One of the novelties in the presentation of the new iPhone 14 models has been the inclusion of a satellite connection function for emergency notification, which includes the possibility of send messages from remote locations and without coverage telephone operators or WiFi.
The iPhone’s satellite connection for emergencies is based on sending packets of reduced size of information
Although the usual thing is that the antennas for the connection via satellite are large parabolic dishes with cumbersome arms that place the LNB that collects and sends the information on the appropriate concentration point, in recent times the size of this technology has also been reduced, as testify to the compact antennas of Starlink, the SpaceX company, also founded by the protean Elon Musk and which provides Internet access from almost anywhere on the planet thanks to its constellation of thousands of artificial microsatellites.
But even so, even though it lacks the arm with the LNB module, Starlink’s antennas are just that, antennas, so it’s surprising that Apple announces the ability to satellite connection without the need for any external antenna. The “trick” is in the amount of information that is transmitted, which in the case of the iPhone SE emergency notification system reduces to a few bytes.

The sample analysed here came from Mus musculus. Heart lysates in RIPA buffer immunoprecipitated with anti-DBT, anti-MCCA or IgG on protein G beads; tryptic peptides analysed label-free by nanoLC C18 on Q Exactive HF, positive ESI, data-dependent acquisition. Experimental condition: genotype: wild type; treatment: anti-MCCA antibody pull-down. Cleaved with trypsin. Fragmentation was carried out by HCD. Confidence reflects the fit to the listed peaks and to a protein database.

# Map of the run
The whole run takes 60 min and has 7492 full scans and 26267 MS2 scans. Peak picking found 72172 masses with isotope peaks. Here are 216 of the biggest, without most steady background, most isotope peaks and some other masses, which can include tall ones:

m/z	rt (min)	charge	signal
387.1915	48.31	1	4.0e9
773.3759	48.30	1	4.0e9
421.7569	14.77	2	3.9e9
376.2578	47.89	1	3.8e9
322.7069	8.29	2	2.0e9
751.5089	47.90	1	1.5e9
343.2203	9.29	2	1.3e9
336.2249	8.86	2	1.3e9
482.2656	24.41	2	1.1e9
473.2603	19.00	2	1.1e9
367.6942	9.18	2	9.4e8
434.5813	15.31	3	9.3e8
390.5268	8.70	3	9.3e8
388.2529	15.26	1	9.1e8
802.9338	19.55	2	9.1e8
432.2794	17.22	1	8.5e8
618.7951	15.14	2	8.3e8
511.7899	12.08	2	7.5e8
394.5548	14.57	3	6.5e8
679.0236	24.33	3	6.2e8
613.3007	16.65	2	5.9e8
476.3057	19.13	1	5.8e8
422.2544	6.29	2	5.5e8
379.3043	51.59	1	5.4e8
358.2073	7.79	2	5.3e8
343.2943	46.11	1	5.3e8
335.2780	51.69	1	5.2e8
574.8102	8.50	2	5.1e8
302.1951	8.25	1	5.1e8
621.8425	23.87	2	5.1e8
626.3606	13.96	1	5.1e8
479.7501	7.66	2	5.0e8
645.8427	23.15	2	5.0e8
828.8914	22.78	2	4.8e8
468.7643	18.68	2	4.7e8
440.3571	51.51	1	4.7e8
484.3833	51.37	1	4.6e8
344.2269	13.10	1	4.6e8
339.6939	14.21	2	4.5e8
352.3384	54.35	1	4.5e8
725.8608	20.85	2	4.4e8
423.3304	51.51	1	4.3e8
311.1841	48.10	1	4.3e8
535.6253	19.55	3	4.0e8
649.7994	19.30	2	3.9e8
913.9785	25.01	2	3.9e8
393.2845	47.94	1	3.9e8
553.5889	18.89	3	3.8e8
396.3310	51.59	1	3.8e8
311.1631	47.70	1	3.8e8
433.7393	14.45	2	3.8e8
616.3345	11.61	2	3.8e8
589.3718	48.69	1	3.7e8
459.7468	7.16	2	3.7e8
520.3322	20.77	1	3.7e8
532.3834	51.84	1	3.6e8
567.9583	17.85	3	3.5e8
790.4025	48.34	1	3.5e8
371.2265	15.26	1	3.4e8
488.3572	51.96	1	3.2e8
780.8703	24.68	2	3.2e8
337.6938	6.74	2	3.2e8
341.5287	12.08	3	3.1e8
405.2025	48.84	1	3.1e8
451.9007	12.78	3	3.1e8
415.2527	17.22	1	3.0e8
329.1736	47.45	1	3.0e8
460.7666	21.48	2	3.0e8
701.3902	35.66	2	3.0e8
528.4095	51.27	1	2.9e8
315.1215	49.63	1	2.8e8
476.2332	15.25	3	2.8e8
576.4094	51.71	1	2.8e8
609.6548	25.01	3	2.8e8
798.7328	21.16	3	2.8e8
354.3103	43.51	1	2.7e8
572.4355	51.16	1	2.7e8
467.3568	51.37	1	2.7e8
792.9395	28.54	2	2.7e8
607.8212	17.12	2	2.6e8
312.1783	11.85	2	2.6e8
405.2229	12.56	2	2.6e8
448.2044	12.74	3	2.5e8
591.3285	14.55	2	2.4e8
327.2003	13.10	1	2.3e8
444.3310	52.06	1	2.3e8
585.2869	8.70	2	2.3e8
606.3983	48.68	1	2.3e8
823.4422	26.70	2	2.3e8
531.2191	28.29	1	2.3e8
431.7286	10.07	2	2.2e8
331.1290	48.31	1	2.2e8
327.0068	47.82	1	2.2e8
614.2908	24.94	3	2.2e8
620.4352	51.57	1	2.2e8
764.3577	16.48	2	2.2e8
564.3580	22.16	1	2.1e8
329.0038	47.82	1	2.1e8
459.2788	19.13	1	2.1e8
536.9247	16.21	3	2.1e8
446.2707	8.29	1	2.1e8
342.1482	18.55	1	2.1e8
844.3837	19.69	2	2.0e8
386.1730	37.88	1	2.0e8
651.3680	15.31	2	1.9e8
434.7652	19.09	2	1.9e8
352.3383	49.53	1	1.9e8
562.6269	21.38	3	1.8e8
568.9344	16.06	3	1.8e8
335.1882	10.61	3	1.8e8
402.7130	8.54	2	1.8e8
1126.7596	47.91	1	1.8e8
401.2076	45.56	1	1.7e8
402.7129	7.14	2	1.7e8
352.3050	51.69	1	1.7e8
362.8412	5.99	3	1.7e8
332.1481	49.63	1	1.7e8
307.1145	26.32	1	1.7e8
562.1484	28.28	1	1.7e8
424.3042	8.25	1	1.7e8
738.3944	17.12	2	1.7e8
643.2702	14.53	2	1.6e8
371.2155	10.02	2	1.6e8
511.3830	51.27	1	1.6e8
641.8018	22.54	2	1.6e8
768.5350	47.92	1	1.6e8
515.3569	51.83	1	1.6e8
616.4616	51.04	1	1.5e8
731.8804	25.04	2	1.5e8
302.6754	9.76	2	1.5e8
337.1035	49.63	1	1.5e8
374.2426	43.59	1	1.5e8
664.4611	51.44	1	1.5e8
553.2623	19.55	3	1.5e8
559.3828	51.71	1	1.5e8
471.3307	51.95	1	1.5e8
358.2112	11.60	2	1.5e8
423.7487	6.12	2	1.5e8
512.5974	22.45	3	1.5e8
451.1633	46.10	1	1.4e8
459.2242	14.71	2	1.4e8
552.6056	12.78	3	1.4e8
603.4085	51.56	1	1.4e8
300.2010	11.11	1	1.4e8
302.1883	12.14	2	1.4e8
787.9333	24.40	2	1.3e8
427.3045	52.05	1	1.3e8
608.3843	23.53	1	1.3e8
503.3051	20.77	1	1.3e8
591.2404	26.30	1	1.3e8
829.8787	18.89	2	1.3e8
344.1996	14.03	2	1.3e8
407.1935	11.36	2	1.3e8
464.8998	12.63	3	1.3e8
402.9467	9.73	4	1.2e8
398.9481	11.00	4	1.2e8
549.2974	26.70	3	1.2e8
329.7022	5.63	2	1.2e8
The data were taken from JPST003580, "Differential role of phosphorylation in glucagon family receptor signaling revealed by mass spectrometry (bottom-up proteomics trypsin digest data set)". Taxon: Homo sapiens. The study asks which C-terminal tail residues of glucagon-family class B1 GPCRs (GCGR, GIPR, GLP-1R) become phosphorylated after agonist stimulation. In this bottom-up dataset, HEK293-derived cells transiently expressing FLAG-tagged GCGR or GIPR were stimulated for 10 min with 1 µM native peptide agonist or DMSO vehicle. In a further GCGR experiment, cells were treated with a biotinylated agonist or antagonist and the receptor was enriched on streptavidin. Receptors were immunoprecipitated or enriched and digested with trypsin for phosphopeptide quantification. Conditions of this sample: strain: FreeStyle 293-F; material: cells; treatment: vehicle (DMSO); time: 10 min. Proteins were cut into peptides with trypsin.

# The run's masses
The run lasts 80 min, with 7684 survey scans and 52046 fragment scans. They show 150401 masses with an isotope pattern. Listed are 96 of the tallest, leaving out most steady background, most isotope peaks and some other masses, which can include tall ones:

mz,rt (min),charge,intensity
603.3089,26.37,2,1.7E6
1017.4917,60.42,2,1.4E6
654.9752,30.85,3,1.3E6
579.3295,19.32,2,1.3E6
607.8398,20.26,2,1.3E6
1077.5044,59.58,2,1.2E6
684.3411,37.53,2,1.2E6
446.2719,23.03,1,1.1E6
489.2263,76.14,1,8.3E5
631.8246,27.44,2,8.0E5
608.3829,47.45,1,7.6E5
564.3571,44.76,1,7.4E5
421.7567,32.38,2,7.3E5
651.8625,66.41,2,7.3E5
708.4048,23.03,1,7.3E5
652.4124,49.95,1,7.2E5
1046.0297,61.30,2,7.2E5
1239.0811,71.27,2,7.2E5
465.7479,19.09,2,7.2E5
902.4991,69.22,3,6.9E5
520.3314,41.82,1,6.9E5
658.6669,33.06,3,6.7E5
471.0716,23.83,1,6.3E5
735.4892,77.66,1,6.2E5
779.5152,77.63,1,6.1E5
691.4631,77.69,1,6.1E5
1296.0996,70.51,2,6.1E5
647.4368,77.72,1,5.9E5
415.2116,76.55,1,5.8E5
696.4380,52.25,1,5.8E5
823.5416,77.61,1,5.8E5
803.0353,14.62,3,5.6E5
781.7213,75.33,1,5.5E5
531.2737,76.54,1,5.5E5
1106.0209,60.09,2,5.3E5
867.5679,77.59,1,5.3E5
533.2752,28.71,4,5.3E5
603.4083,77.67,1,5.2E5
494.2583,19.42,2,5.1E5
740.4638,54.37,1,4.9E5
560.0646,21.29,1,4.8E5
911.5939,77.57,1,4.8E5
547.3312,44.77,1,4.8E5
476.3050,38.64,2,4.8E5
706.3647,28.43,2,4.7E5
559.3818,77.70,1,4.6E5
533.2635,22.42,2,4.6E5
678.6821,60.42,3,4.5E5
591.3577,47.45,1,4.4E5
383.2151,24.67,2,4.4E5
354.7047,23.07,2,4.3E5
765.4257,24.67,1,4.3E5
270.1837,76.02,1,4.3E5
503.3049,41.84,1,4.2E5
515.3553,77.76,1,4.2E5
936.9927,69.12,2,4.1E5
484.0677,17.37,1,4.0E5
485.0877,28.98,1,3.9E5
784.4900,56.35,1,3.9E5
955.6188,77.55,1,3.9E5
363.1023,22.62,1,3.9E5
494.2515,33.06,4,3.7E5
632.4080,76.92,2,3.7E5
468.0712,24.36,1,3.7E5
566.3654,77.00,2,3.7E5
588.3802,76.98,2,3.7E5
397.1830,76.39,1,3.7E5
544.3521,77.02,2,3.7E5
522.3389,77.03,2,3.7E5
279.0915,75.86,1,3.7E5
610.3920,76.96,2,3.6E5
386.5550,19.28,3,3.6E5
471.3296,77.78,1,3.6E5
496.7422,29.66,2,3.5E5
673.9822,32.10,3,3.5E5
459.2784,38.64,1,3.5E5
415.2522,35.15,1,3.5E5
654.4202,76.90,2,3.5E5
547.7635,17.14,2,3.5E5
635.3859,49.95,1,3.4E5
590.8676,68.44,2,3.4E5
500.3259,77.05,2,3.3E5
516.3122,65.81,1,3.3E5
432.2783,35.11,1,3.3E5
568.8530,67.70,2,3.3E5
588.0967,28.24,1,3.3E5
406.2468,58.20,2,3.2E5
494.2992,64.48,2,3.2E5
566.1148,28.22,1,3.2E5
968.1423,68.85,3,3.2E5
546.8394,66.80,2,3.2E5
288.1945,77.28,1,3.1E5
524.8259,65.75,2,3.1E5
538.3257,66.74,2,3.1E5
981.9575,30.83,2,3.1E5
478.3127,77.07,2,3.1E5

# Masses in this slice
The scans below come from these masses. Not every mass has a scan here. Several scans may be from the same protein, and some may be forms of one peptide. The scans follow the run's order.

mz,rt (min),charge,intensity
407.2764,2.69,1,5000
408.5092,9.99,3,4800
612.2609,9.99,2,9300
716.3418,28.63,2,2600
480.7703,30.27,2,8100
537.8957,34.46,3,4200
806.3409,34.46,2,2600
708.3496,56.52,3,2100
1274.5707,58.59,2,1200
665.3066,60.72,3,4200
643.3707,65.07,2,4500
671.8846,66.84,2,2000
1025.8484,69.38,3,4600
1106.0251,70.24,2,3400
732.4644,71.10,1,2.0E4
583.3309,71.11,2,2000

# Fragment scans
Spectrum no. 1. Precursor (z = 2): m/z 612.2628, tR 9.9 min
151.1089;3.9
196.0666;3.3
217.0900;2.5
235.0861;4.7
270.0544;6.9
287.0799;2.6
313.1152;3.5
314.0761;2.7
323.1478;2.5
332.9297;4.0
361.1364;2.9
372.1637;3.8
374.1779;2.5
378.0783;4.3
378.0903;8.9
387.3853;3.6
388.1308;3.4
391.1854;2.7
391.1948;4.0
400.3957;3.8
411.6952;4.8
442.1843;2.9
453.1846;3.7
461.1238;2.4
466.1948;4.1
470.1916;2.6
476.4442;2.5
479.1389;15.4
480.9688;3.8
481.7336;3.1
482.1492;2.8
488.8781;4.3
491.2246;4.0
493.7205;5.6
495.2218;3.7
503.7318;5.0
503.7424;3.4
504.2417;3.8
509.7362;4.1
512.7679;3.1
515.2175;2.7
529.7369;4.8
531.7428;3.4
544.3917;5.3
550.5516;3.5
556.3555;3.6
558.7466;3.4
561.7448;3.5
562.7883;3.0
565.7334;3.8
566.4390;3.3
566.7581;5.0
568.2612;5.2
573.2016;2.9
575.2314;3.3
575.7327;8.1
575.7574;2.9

Also by activating this Apple’s emergency system, called Emergency SOS, the application indicates on the screen the direction in which the user must “point” the iPhone. This avoids the omnidirectionality of satellite dishes and allows, at the cost of further fine-tuning the direction in which the transmission is emitted, to be able to establish communication between a device that fits in your pocket with a satellite located hundreds of miles away. kilometers high… without using an external antenna.
Finally, once established the connection between the iPhone and the satellite, the application collects different data about the user’s situation, their location, status and nature of the problem or accident. This is simple information that, with a few pieces of information, is capable of generating a small packet of bytes that is sent to Apple, from where the appropriate authorities will be notified based on the user’s location and the circumstance reported.
Apple states that in a clear sky situation, sending the message would take 15 seconds, and may take several minutes if there is an obstacle in the line of sight with the satellite (such as the closed vegetation of a forest).
The Emergency SOS service is included free for two years with the purchase of the new iPhone 14 and is currently only available in the United States and Canada.